1 of 1 people found the following review helpful
When I first saw this film at the London Lesbian and Gay Film Festival - probably sitting alongside the other reviewer - I was a bit disappointed because I had liked the book by Graeme Aitken so much. But watching it again now I think it does work very well in its own terms. The book is softer in tone, but the cruelty that is more apparent in the film also strikes me as being very true to life. In fact those who are victims of bullying themselves are not necessarily likely to be particularly kind to others who may be even less accepted by the cool kids than they are. Billy doesn't treat his classmate well but he does have his redeeming points, not least of which is that he can be very funny, often unintentionally. In fact he gets rejected in a similar way by the young man on whom he develops a crush, but of course at thirteen one is not quick to make these connections. I love his gender-swapping friendship with Lou and the TV show into which they imagine themselves, complete with flying saucers gliding over the beautiful New Zealand landscape and camp spacesuits and hairstyles (in the wrong gender). It can be difficult to act well when one is so unsure of one's place in the scheme of things, and the film captures these realities acutely and with a rather abrasive charm. The character of the universally rejected new boy - Roy - etches himself on the mind as a tragic figure, lost, abused and very alone. In a sense the film is a tribute to the sad purity of such youths, who are often made to suffer so for their 'oddness' in the eyes of others. And the farmhand provides some eye candy for us as well as Billy's first infatuation.
4 of 5 people found the following review helpful
on 19 January 2010
I can't believe it has taken this long for this film to arrive on DVD!
The first time I saw this film was a few years ago at the London Gay & Lesbian Film Festival & it is just as fabulous now!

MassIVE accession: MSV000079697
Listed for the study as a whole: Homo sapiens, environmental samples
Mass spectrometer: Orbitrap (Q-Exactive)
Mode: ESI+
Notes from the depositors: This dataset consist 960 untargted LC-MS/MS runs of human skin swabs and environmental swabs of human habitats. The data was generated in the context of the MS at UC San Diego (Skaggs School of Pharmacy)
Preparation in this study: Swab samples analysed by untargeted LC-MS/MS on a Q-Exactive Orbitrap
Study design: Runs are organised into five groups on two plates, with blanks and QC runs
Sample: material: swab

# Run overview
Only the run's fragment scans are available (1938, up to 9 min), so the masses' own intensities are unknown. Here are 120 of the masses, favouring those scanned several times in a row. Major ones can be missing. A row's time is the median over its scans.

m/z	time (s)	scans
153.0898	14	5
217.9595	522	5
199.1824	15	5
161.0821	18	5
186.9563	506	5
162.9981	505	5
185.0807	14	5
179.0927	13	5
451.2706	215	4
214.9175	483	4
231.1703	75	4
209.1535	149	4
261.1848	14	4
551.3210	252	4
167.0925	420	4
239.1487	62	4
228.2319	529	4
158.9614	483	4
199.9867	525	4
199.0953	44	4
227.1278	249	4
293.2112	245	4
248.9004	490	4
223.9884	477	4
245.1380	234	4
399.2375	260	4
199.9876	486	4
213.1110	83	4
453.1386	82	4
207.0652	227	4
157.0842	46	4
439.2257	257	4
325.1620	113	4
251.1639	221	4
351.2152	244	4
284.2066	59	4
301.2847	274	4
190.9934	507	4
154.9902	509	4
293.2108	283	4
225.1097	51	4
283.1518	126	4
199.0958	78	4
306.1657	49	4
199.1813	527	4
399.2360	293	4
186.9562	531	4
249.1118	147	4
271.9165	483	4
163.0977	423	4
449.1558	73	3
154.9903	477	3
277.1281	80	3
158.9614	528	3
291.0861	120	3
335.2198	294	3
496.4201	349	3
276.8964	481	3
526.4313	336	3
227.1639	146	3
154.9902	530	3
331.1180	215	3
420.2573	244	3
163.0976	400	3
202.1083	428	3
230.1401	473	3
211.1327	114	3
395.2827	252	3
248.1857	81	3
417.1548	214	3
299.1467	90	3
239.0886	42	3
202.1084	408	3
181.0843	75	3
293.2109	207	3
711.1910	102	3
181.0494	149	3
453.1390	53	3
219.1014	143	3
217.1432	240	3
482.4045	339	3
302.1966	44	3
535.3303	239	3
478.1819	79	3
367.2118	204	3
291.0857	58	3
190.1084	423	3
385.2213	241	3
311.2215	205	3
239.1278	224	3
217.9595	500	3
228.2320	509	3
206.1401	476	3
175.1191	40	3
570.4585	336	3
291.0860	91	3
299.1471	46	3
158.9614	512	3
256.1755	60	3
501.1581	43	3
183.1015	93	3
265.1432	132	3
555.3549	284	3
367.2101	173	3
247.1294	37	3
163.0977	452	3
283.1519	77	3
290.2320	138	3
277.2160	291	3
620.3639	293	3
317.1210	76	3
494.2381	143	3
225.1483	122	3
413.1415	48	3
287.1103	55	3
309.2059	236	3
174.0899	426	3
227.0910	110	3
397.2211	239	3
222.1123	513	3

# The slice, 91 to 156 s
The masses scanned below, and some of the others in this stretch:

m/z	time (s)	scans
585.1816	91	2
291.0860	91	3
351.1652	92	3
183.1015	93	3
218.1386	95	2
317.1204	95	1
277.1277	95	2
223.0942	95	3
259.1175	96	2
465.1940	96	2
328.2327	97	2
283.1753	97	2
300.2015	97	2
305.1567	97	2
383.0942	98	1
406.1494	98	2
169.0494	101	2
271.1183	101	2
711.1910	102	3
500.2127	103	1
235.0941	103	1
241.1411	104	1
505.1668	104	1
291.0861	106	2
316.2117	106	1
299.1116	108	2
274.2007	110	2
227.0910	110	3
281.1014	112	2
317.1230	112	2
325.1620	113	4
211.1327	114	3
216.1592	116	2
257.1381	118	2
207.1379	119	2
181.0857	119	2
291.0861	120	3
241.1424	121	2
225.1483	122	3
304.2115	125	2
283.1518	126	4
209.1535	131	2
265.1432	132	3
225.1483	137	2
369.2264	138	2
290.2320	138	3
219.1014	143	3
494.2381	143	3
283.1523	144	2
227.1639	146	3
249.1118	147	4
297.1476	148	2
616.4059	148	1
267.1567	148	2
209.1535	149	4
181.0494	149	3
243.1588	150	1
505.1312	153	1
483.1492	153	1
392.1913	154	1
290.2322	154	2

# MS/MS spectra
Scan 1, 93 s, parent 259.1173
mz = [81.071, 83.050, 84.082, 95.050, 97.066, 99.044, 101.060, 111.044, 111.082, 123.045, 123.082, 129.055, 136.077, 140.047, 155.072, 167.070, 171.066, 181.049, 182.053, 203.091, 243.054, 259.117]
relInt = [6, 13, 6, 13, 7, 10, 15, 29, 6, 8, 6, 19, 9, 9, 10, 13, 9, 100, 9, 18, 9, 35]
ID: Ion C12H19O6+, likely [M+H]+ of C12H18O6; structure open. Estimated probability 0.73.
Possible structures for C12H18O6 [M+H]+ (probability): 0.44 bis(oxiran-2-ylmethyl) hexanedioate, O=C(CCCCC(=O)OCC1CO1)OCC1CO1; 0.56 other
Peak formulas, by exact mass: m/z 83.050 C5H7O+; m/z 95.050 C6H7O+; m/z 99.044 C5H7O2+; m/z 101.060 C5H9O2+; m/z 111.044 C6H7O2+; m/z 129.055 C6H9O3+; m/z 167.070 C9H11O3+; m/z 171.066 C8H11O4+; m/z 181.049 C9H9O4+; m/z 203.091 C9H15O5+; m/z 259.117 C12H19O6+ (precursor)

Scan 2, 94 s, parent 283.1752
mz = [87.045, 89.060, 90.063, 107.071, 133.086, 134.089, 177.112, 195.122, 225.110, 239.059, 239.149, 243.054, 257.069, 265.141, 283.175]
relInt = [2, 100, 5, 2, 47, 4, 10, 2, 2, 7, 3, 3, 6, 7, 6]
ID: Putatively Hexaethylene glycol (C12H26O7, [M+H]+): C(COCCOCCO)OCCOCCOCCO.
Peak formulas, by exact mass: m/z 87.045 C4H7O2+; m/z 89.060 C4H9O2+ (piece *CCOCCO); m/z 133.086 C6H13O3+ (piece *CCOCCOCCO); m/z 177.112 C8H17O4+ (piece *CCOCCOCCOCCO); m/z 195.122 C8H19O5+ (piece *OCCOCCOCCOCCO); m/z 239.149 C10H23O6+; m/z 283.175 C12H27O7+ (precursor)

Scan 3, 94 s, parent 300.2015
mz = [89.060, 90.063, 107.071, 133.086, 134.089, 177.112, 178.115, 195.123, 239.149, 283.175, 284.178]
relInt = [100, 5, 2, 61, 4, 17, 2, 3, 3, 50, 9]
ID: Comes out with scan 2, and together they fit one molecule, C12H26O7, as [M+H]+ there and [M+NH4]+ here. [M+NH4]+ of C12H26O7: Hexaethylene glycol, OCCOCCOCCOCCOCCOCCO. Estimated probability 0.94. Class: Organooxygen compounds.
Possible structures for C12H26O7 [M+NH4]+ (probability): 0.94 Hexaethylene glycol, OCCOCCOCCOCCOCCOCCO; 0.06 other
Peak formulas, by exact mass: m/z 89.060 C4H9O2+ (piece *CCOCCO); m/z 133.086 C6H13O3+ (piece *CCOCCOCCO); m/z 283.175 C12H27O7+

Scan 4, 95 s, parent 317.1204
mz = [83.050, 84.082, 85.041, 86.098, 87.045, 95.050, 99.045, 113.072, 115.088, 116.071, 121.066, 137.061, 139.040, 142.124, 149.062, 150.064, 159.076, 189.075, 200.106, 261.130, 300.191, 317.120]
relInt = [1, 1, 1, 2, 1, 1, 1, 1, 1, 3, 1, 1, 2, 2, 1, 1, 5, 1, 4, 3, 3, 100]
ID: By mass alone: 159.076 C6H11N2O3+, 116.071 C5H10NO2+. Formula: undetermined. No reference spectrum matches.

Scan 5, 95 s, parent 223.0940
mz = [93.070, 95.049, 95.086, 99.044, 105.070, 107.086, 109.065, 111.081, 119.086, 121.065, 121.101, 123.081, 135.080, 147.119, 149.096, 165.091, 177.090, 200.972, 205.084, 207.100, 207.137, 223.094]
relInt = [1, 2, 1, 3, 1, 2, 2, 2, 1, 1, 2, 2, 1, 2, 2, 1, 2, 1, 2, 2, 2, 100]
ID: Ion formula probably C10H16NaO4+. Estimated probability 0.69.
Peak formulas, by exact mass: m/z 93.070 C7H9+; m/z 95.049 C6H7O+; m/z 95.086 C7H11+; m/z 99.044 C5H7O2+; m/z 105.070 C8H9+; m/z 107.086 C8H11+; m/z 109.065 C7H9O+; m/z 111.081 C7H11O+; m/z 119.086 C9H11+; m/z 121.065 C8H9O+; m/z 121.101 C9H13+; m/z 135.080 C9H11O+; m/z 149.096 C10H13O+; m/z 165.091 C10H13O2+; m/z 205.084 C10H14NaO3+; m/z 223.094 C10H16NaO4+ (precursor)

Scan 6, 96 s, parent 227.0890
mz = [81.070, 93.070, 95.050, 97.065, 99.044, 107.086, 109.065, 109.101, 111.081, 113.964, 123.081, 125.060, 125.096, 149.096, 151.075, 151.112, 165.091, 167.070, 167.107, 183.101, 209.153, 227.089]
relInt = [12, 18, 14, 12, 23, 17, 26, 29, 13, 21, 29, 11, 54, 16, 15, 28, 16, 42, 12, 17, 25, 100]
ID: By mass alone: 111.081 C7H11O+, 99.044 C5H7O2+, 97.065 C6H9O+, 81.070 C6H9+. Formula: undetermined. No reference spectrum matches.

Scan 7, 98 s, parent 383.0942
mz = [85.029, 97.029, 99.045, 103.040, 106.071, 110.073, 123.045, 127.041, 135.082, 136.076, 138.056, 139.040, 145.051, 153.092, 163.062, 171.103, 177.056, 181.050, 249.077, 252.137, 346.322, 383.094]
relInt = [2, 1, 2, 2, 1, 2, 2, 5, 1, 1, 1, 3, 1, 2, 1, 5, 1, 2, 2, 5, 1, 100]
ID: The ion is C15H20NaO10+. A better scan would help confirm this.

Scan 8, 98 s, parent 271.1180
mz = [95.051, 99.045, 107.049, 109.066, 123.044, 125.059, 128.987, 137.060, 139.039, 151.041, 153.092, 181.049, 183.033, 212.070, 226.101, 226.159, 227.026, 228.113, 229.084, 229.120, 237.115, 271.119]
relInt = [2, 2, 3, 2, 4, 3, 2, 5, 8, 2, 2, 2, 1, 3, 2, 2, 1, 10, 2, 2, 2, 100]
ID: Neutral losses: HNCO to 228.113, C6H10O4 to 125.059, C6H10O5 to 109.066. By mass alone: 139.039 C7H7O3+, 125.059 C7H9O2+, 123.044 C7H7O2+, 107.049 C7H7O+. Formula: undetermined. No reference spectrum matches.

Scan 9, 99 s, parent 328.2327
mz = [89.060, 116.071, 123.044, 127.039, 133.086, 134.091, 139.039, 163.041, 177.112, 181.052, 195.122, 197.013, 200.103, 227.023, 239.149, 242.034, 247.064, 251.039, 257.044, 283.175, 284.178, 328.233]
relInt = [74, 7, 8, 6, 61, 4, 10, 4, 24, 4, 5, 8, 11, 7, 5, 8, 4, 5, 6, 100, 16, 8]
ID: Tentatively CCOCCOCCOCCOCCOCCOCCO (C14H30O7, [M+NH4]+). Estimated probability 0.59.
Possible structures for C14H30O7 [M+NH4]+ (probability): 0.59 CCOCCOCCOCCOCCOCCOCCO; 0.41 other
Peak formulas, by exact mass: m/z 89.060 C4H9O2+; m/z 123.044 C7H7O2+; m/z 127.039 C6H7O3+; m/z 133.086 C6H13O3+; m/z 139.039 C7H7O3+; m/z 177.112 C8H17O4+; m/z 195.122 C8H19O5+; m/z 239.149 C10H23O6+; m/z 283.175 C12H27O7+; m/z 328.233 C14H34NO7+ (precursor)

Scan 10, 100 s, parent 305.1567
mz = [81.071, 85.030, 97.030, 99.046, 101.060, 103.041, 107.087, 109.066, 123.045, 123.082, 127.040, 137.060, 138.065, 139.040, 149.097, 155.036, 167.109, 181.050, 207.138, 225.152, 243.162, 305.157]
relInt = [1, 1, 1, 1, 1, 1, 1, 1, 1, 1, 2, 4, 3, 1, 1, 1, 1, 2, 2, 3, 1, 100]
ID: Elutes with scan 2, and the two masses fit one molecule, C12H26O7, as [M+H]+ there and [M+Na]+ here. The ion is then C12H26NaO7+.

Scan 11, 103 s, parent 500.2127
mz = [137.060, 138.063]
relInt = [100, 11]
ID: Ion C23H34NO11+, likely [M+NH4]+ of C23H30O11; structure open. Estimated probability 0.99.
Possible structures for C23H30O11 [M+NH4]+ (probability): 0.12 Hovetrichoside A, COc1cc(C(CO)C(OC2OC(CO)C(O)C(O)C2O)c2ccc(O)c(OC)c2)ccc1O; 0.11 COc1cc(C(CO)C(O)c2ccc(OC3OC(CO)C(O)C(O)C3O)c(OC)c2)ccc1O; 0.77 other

Funny and bittersweet, it honestly portrays coming of age and dealing with ones sexuality without avoidance of sensitive issues, tackling them face on.
Set in 70's New Zealand the film follows Billy, an overweight, effeminate 13 year-old boy, who with his cousin Lou, a tomboy star rugby player of the school, escapes into his imagination where his alter-ego Lana strives to save the universe with Brad (Lou).
The film ticks over from the point of view of the children, who are the main protagonists, aligning the viewer directly with them and allows you into the world of Billy and Lou which is exempt from adults, but has the boundaries of adulthood all around them.
This film works on so many levels and can be enjoyed by anyone, regardless of their sexuality, who remembers the difficulties of growing up and going through puberty.
It makes you laugh out loud, helped along by the amusing Kiwi accent, fabulous script and a faux ponytail! It also helps that there is a sexy man who provides the love interest in the film.
All in all........Fabulous!!!
2 of 4 people found the following review helpful
on 16 June 2011
The book by Graeme Aitken was funny and compelling, and despite the compelling performance by the young boy playing the lead, the film's choice to depart from a central incident in the novel and its reduction of nuance to stereotype (rugger-bugger hetero rural Kiwi masculinity drawn in luridly vulgar tones, for example) made for a rather disappointing experience.